Of all the fanciful folklore espoused by climate deniers, among the strangest is cosmoclimatology. It posits that climate change is not the result of the blanket of carbon dioxide we’ve pumped into the atmosphere. Rather, the theory goes, global warming is caused when changes in the 11-year cycle of the sun cause the Earth to be bombarded by cosmic rays, which are high-energy particles, most of which come from deep in Outer Space

“Evidence is accumulating that cosmic rays associated with fluctuations in the sun’s electromagnetic field may be what drives global warming,” explains the Texas-based Institute for Creation Research. “[W]hen the sun is more active — more sunspots, a stronger magnetic field, larger auroras, stronger solar winds, etc. — fewer cosmic rays strike the earth and cloud cover is reduced, resulting in warmer temperatures.”

Nice theory. But actual scientists (i.e., those who believe in evolution and the like) have been rejecting it for years, and a flurry of new research is confirming that the theory is bunk.

One such paper (which is receiving a fair bit of media coverage) was published last week by a pair of British researchers in the journal Environmental Research Letters. From the paper’s conclusion:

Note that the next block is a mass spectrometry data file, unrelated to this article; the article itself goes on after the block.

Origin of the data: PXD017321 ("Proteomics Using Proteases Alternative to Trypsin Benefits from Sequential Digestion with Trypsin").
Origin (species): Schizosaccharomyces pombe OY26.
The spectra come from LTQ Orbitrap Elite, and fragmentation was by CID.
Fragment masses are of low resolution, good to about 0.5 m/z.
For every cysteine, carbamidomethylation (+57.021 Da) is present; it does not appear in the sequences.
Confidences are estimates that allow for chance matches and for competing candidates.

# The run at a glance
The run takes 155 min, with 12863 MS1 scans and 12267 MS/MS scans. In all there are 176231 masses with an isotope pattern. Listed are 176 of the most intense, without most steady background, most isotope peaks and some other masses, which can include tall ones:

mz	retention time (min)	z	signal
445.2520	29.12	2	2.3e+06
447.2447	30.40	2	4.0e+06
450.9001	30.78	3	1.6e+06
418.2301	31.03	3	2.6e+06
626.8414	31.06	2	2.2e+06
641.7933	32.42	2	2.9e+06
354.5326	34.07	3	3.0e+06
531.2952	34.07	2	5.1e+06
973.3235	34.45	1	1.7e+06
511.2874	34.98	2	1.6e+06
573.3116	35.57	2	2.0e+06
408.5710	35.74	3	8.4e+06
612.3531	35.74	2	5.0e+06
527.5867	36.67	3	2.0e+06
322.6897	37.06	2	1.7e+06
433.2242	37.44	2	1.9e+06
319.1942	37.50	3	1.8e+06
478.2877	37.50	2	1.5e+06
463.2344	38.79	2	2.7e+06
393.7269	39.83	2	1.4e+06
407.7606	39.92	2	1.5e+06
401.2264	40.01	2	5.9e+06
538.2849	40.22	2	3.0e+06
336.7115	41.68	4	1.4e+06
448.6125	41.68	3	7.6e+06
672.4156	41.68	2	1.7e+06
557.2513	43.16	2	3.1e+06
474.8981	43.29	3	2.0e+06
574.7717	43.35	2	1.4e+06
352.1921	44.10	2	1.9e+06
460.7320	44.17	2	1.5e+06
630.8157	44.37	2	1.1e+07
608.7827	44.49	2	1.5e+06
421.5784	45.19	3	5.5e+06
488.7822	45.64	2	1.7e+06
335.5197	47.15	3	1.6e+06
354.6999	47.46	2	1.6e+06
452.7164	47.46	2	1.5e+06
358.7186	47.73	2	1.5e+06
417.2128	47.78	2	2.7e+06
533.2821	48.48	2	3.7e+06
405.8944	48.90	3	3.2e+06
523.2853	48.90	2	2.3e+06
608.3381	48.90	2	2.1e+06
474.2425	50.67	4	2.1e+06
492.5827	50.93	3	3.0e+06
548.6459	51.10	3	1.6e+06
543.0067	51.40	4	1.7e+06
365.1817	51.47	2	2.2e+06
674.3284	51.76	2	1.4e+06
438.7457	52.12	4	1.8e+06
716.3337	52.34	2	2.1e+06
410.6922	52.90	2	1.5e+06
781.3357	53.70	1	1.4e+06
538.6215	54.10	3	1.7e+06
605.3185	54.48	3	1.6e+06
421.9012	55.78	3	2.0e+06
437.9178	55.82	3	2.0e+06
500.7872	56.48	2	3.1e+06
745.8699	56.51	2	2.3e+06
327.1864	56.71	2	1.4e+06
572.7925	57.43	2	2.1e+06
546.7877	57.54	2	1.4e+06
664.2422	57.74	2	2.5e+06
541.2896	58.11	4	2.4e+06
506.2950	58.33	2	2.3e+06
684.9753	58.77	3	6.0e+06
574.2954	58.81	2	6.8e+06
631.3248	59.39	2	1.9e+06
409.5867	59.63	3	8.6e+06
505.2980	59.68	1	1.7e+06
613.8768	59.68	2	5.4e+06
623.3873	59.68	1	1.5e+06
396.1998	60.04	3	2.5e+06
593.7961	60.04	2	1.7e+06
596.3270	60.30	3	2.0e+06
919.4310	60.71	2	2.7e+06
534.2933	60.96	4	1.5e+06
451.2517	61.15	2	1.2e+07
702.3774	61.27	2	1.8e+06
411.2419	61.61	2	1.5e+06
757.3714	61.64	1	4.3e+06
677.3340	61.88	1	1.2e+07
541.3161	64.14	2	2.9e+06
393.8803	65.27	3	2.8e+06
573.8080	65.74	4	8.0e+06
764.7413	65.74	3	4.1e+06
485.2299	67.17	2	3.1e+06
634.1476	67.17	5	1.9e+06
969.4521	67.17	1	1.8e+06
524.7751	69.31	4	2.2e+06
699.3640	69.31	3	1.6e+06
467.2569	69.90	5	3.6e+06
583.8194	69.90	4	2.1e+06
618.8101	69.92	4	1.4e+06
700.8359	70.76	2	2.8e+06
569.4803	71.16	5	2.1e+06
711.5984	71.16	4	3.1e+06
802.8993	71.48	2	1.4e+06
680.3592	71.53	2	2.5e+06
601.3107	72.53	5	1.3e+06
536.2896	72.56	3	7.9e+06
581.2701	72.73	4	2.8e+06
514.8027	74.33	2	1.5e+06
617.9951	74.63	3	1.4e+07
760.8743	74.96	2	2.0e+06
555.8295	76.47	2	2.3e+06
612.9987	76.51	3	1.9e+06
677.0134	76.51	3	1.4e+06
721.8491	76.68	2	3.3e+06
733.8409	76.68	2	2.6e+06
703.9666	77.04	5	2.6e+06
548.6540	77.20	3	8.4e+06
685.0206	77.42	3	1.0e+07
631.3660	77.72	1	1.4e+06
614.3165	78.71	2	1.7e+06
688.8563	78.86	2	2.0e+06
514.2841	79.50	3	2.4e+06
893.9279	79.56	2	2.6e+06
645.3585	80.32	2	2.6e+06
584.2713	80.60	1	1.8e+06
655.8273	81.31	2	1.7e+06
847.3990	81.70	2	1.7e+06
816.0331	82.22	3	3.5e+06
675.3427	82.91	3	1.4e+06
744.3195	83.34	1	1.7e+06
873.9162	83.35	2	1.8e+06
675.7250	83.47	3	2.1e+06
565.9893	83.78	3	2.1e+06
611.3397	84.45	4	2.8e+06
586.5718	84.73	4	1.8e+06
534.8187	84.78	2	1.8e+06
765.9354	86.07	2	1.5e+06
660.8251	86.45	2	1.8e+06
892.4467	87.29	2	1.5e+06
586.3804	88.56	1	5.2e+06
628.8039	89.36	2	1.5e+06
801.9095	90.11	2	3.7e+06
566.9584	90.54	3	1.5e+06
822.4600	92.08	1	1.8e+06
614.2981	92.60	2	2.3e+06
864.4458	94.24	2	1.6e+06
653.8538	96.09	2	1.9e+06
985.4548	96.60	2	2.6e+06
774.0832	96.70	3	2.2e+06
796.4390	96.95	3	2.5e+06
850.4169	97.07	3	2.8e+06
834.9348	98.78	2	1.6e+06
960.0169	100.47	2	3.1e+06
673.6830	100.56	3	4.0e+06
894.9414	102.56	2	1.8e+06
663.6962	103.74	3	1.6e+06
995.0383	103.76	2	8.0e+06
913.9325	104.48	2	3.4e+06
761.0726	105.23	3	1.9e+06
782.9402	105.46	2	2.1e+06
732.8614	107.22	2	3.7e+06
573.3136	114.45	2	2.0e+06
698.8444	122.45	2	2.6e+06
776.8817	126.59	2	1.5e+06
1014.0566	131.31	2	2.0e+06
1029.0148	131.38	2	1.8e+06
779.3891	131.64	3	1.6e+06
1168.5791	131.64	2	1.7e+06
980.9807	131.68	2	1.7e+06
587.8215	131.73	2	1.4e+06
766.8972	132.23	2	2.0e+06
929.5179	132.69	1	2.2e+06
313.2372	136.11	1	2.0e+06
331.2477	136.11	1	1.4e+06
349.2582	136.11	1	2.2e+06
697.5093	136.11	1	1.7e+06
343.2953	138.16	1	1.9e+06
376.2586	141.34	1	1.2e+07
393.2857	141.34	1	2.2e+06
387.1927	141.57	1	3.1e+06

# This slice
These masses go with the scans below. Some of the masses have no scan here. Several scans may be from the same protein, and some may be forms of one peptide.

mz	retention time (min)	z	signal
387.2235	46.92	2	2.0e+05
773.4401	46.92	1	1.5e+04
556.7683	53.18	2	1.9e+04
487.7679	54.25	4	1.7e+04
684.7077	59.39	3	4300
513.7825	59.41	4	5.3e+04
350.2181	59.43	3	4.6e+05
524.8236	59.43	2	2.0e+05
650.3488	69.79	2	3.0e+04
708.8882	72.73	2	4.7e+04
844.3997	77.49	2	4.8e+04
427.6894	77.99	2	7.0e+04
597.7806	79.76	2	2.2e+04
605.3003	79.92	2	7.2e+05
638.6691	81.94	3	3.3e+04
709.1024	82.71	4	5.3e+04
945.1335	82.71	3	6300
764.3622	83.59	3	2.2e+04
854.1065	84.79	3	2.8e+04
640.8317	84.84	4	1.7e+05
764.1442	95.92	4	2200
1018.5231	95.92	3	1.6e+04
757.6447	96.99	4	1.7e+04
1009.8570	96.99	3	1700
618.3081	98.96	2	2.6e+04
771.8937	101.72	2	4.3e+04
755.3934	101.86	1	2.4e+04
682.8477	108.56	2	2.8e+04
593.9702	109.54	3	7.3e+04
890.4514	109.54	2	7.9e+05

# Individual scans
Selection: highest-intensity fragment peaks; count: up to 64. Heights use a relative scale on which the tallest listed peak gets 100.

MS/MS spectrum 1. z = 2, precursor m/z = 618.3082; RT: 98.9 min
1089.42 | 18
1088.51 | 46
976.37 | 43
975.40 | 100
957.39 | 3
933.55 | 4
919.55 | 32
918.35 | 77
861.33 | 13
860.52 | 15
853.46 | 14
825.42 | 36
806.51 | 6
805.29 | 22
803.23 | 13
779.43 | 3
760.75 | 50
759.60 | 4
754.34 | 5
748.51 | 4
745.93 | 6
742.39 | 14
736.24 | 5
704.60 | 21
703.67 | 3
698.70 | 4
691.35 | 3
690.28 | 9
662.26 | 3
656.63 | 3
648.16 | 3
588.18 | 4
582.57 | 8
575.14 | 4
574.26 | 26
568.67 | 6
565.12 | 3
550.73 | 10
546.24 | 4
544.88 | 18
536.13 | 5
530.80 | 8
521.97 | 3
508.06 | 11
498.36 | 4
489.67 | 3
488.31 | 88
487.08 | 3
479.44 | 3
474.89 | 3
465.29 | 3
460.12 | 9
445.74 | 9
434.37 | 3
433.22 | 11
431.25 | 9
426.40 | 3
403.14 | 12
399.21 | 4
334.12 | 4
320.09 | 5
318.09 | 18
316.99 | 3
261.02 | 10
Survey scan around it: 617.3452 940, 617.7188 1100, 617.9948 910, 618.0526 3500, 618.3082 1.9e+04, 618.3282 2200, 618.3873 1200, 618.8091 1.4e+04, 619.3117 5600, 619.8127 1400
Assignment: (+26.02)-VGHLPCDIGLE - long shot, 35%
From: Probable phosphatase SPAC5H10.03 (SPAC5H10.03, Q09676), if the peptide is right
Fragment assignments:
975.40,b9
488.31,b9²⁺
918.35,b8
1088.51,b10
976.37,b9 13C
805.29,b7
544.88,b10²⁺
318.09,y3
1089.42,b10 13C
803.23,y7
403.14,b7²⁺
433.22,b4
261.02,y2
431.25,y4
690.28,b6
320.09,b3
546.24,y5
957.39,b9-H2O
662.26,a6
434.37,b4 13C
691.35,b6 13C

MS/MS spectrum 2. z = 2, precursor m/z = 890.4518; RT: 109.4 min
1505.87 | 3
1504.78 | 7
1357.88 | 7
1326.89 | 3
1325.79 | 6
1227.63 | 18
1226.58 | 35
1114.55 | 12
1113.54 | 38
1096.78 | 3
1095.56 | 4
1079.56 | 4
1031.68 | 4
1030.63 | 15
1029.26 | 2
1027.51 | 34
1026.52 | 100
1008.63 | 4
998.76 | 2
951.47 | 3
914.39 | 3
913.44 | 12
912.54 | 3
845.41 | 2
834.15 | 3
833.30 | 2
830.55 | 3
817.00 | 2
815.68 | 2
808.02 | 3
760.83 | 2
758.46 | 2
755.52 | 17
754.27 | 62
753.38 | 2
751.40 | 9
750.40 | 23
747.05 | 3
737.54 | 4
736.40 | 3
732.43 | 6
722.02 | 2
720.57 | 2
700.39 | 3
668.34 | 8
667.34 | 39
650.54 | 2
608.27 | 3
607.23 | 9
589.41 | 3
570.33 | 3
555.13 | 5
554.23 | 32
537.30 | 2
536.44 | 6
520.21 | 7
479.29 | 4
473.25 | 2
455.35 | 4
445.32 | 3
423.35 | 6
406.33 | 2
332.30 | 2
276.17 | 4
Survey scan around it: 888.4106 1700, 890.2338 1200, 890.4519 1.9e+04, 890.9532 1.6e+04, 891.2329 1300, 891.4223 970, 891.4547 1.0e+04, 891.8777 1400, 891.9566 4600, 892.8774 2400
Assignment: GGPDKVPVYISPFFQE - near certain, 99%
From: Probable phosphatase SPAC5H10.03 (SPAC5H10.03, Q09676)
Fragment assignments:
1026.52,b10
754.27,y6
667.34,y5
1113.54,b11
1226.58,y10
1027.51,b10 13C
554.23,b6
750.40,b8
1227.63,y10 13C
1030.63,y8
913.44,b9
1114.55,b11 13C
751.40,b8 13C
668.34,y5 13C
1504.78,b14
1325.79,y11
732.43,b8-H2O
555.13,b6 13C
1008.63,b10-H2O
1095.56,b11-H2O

Grist thanks its sponsors. Become one.

Numerous searches have been made to try [to] establish whether or not cosmic rays could have affected the climate, either through cloud formation or otherwise. We have one possible hint of a correlation between solar activity and the mean global surface temperature. … Using the changing cosmic ray rate as a proxy for solar activity, this result implies that less than 14% of global warming seen since the 1950s comes from changes in solar activity. Several other tests have been described and their results all indicate that the contribution of changing solar activity either through cosmic rays or otherwise cannot have contributed more than 10% of the global warming seen in the twentieth century.

Grist thanks its sponsors. Become one.

We conclude that cosmic rays and solar activity which we have examined here, in some depth, therefore cannot be a very significant underestimated contributor to the global warming seen in the twentieth century.

Other recent studies have been less kind to the theory. A paper published in Meteorology and Atmospheric Physics in August concluded that research results “do not lead to the conclusion that cosmic rays affect atmospheric clouds significantly. … [E]ven if cosmic rays enhanced cloud production, there would be a small global cooling, not warming.”

John Abraham and Dana Nuccitelli do a nice job of summing all this up in a column for The Guardian. “[E]very step in the galactic cosmic ray-climate hypothesis is fraught with problems,” they conclude. “This failed hypothesis offers a stark contrast to the overwhelming consensus that our greenhouse gas emissions are driving warming. The latter is supported by solid, well-understood fundamental physics.”